Until China's domestic economy becomes more dominant, the country is simply reacting to the worldwide economy, former Wells Fargo chief Dick Kovacevich says.» Read More
Influential bank analyst Meredith Whitney remains bearish about the economy, and her outlook for the banks that "lubricate the economy" is grim.
With solid decision-making like that, any recipient should be honored.
ExxonMobil is the largest stock in the S&P 500. Wal-Mart, the nearest competitor, is a little more than half that size. ExxonMobil has been notably outperforming the market recently. Since early September, Exxon has been up about 5 percent, while the S&P 500 has been down 30 percent.
Washington’s been a lot harder on Wall Street than you might think. Here’s why the Citi rescue is a signal to buy.
Oppenheimer’s Meredith Whitney sees some real dangers ahead in the banking sector. Find out what’s got her attention.
While some investors were standing on the sidelines during the market rally, Alan Lancz was busy buying, with a one-word explanation: Valuation. (Part One)
While some investors were standing on the sidelines during the market rally, Alan Lancz was busy buying, with a one-word explanation: Valuation. (Part Two)
Amid all the headlines asking if Warren Buffett has lost his "touch" as Berkshire Hathaway's stock tumbles, comes a Bloomberg story today headlined Buffett Stock Picks Beat Financials Index As He Dodged Subprime. The takeaway: Buffett's moves to increase Berkshire Hathaway's holdings of Wells Fargo and U.S. Bancorp, while avoiding subprime lenders, are "paying off."
Choosing among banks is a potentially hazardous task for an investor these days — but Jim Hardesty of Hardesty Capital Management says the financial sector will be out front, as the economy and the markets recover.
The U.S. government's plan to inject $20 billion into Citigroup seemed to drive a stock market rally Monday — but failed to reassure analysts overall. CNBC canvassed the experts for their outlooks: Despite the uncertainty, one strategist says financials will lead the recovery — and another sees hyperinflation as the real danger ahead.
Stocks rallied on Monday as investors applauded the decision by Washington to inject $20 billion into Citigroup...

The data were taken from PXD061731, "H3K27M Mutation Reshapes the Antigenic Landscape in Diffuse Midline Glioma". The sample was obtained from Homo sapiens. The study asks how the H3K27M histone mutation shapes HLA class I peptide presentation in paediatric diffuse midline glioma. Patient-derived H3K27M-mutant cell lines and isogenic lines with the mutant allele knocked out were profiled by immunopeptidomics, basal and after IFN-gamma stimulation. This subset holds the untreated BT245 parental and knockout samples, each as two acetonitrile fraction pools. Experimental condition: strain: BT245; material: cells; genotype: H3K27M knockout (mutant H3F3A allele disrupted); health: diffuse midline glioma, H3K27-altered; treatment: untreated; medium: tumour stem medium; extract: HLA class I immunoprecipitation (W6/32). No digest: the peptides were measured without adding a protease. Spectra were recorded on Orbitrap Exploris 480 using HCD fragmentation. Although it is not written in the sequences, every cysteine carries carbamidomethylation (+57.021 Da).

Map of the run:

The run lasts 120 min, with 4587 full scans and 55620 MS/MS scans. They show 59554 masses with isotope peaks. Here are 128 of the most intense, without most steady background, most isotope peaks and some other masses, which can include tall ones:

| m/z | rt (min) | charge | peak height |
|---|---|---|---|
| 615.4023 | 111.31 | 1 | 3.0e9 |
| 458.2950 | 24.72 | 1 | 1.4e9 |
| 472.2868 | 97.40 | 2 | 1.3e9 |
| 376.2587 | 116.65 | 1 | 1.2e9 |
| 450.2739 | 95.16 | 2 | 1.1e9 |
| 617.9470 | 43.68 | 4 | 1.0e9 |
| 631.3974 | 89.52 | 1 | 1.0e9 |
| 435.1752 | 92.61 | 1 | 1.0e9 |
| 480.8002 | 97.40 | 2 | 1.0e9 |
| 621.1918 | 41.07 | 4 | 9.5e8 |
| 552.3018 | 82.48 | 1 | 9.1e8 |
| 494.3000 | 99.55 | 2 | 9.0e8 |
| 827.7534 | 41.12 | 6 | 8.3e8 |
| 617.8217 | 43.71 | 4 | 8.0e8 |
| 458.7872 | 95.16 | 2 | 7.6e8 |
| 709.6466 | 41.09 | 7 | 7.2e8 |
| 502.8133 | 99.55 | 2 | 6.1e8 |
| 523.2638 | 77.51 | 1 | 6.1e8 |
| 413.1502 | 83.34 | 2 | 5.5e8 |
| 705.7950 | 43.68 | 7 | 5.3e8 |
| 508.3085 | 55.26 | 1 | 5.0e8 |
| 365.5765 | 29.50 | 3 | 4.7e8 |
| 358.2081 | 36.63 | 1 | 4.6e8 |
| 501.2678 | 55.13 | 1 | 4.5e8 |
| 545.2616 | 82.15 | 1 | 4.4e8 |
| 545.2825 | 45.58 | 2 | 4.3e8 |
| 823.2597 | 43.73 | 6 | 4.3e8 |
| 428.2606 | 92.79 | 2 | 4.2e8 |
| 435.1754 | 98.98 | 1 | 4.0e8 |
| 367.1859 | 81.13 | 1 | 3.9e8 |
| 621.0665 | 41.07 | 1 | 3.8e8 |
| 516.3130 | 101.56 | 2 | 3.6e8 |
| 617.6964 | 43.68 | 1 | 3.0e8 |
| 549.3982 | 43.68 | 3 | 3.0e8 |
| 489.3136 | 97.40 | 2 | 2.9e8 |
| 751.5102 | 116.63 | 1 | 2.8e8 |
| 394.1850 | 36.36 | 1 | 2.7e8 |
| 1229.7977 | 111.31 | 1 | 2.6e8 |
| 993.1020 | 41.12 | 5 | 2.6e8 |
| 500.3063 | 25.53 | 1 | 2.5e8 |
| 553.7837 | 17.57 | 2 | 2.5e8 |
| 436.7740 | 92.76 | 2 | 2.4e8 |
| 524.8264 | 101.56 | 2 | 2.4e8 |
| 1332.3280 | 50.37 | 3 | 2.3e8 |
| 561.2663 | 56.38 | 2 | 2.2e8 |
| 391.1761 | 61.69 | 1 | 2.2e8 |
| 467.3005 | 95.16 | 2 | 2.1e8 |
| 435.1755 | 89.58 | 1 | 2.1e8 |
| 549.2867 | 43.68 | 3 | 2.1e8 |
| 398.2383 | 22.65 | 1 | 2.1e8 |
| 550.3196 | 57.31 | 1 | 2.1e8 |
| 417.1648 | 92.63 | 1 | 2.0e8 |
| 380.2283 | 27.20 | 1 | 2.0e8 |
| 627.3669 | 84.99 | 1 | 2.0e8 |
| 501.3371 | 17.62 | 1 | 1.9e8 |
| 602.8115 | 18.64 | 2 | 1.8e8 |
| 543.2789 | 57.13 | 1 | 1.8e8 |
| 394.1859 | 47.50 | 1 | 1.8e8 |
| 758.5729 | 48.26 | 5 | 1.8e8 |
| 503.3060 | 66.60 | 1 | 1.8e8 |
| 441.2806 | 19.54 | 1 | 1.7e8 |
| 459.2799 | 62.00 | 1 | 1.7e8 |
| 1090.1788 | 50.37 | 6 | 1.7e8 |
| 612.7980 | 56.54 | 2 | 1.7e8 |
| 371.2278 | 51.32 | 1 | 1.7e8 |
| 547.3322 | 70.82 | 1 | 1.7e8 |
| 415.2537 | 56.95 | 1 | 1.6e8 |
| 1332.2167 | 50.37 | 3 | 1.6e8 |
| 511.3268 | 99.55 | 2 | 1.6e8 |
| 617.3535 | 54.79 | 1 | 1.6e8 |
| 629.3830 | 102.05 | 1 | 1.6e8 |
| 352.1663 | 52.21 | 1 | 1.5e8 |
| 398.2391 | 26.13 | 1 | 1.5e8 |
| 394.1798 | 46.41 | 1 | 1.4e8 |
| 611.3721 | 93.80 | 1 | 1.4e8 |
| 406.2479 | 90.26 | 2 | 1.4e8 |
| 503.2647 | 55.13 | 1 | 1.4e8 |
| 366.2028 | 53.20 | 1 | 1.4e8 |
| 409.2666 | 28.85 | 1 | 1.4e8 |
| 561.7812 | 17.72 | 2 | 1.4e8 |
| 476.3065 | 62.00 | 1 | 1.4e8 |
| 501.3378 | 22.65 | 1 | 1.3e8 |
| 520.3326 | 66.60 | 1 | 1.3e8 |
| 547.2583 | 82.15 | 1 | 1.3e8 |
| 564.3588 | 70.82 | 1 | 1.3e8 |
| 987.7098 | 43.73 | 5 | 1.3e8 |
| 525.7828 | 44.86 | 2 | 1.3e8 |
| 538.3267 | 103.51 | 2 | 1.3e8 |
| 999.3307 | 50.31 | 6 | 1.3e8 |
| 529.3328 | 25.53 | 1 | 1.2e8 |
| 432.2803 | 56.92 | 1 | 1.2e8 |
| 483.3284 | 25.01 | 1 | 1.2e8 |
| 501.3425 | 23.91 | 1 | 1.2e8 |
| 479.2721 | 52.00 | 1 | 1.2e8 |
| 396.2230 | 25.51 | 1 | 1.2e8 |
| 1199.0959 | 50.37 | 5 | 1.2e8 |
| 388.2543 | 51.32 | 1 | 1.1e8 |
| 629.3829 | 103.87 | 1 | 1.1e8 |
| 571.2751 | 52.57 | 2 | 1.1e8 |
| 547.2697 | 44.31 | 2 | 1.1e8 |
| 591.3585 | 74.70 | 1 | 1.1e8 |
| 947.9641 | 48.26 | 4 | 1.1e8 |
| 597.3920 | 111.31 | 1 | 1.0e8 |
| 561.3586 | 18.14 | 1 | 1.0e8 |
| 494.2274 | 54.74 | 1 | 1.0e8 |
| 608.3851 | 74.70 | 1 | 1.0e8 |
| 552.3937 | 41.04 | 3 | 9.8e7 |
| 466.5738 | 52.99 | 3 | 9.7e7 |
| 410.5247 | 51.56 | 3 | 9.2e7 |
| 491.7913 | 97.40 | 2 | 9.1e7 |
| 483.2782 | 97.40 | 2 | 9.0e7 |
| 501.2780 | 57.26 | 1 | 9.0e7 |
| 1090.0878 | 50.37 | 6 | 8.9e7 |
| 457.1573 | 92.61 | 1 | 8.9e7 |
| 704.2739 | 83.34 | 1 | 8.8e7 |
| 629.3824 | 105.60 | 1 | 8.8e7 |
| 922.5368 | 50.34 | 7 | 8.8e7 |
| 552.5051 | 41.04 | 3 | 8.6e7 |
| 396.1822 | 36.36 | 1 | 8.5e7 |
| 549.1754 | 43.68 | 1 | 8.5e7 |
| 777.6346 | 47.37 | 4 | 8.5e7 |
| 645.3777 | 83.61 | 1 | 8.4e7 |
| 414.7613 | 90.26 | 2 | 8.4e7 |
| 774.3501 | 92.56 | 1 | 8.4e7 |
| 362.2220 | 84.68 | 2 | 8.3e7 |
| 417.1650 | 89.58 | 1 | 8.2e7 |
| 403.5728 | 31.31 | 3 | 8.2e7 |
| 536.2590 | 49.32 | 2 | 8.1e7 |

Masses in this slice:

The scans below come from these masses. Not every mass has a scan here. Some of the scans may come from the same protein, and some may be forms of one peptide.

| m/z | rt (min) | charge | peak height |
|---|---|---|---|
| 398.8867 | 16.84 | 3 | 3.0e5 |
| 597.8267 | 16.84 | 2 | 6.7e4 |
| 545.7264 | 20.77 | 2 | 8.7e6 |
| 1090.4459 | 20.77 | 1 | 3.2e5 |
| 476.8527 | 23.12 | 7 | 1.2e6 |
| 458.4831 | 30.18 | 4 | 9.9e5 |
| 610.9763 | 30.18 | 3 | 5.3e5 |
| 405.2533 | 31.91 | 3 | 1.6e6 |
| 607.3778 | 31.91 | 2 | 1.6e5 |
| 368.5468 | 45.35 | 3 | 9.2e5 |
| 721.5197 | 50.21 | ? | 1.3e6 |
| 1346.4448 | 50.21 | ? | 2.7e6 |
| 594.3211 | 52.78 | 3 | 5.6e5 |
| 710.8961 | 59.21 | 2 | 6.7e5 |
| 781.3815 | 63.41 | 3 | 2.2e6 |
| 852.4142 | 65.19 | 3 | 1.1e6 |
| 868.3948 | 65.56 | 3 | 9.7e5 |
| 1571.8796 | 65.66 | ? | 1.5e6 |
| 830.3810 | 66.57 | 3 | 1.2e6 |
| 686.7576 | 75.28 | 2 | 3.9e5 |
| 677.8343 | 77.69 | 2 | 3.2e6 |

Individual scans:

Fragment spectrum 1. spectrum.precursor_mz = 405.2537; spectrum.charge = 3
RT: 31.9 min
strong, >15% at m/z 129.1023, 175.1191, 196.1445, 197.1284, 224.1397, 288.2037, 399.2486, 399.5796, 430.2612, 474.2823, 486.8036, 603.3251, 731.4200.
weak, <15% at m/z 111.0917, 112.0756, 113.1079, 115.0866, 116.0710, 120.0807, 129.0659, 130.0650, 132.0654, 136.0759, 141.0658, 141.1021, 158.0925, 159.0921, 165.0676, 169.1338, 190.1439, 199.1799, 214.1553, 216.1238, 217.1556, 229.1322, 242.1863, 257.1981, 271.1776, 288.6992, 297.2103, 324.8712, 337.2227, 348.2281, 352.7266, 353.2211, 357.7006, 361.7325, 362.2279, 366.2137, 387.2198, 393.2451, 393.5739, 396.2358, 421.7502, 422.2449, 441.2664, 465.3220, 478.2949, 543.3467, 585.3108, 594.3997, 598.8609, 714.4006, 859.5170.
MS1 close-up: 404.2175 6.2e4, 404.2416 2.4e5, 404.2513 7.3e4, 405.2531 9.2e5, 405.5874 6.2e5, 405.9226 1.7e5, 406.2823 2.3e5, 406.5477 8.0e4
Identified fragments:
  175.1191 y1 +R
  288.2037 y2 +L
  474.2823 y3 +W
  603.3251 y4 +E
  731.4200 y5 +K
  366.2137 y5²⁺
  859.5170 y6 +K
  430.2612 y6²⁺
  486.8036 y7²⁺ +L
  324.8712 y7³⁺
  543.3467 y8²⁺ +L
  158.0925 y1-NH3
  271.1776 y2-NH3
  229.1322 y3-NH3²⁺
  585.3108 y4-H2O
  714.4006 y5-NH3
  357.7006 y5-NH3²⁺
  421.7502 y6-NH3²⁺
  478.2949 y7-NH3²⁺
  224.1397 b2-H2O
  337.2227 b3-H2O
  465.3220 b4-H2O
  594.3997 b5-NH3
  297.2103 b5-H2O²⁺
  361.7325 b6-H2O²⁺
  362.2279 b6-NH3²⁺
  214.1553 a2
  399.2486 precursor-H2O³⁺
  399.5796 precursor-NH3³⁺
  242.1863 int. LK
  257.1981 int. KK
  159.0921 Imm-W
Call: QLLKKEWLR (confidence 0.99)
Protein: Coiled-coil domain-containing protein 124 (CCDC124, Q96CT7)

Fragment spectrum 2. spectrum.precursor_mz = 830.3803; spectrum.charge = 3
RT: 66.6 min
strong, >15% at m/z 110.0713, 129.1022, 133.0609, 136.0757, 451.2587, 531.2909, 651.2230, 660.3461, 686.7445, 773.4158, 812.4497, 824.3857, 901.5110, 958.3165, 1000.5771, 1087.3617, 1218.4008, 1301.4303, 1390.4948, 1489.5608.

Another day, another final-hour swing. At 2:55pm, the Dow was once again drifting into negative territory. But unlike much of this week, when the markets sold off and ended at the lows of the day, a NBC News report revealing President-Elect Barack Obama’s nominee for Treasury Secretary propelled a strong late-day rally.
Back when things made sense in the stock market, a company announcing layoffs would be greeted as a positive sign that it was shoring up its bottom line.
Chaos reigns Friday: Lame-duck White House and Congress are unable to reach a decision on the financial crisis. Yet Citigroup stock inched up, despite misgivings over the CEO's determination not to break up the firm. And while legislators dither over the jet-setting Big 3 automakers' fates, one strategist told CNBC that Ford Motor stock could yet quadruple overnight. (You read that correctly.)
Banks are anathema to stock-market investors now, but Peter Sorrentino of Huntington Asset Advisors says that will change — probably around the middle of next year.
After lobbying President-elect Obama to be appointed Treasury Secretary, SEC Chairman, and Fed Chairman, Cramer offers his eight point, tough-love plan to restore the American Economy.
What’s the old tag line. The Citi never sleeps. Well the stock is certainly keeping investors up nights!
The New York Attorney General's office is negotiating with top Wall Street firms that received federal bailout money to forego executive bonuses this year, sources close to the attorney general told CNBC.
Shares of Warren Buffett's Berkshire Hathaway closed below $100,000 today (Monday) for the first time in just over two years. The most recent sub-$100K close before today was on October 20, 2006.
Citigroup CEO Vikram Pandit met with employees Monday to discuss major cut backs in the struggling firm's workforce aimed at calming market fears that the troubled financial services giant isn't taking the steps necessary to address its many ills, which include a bloated cost structured that has sent shares of its stock reeling.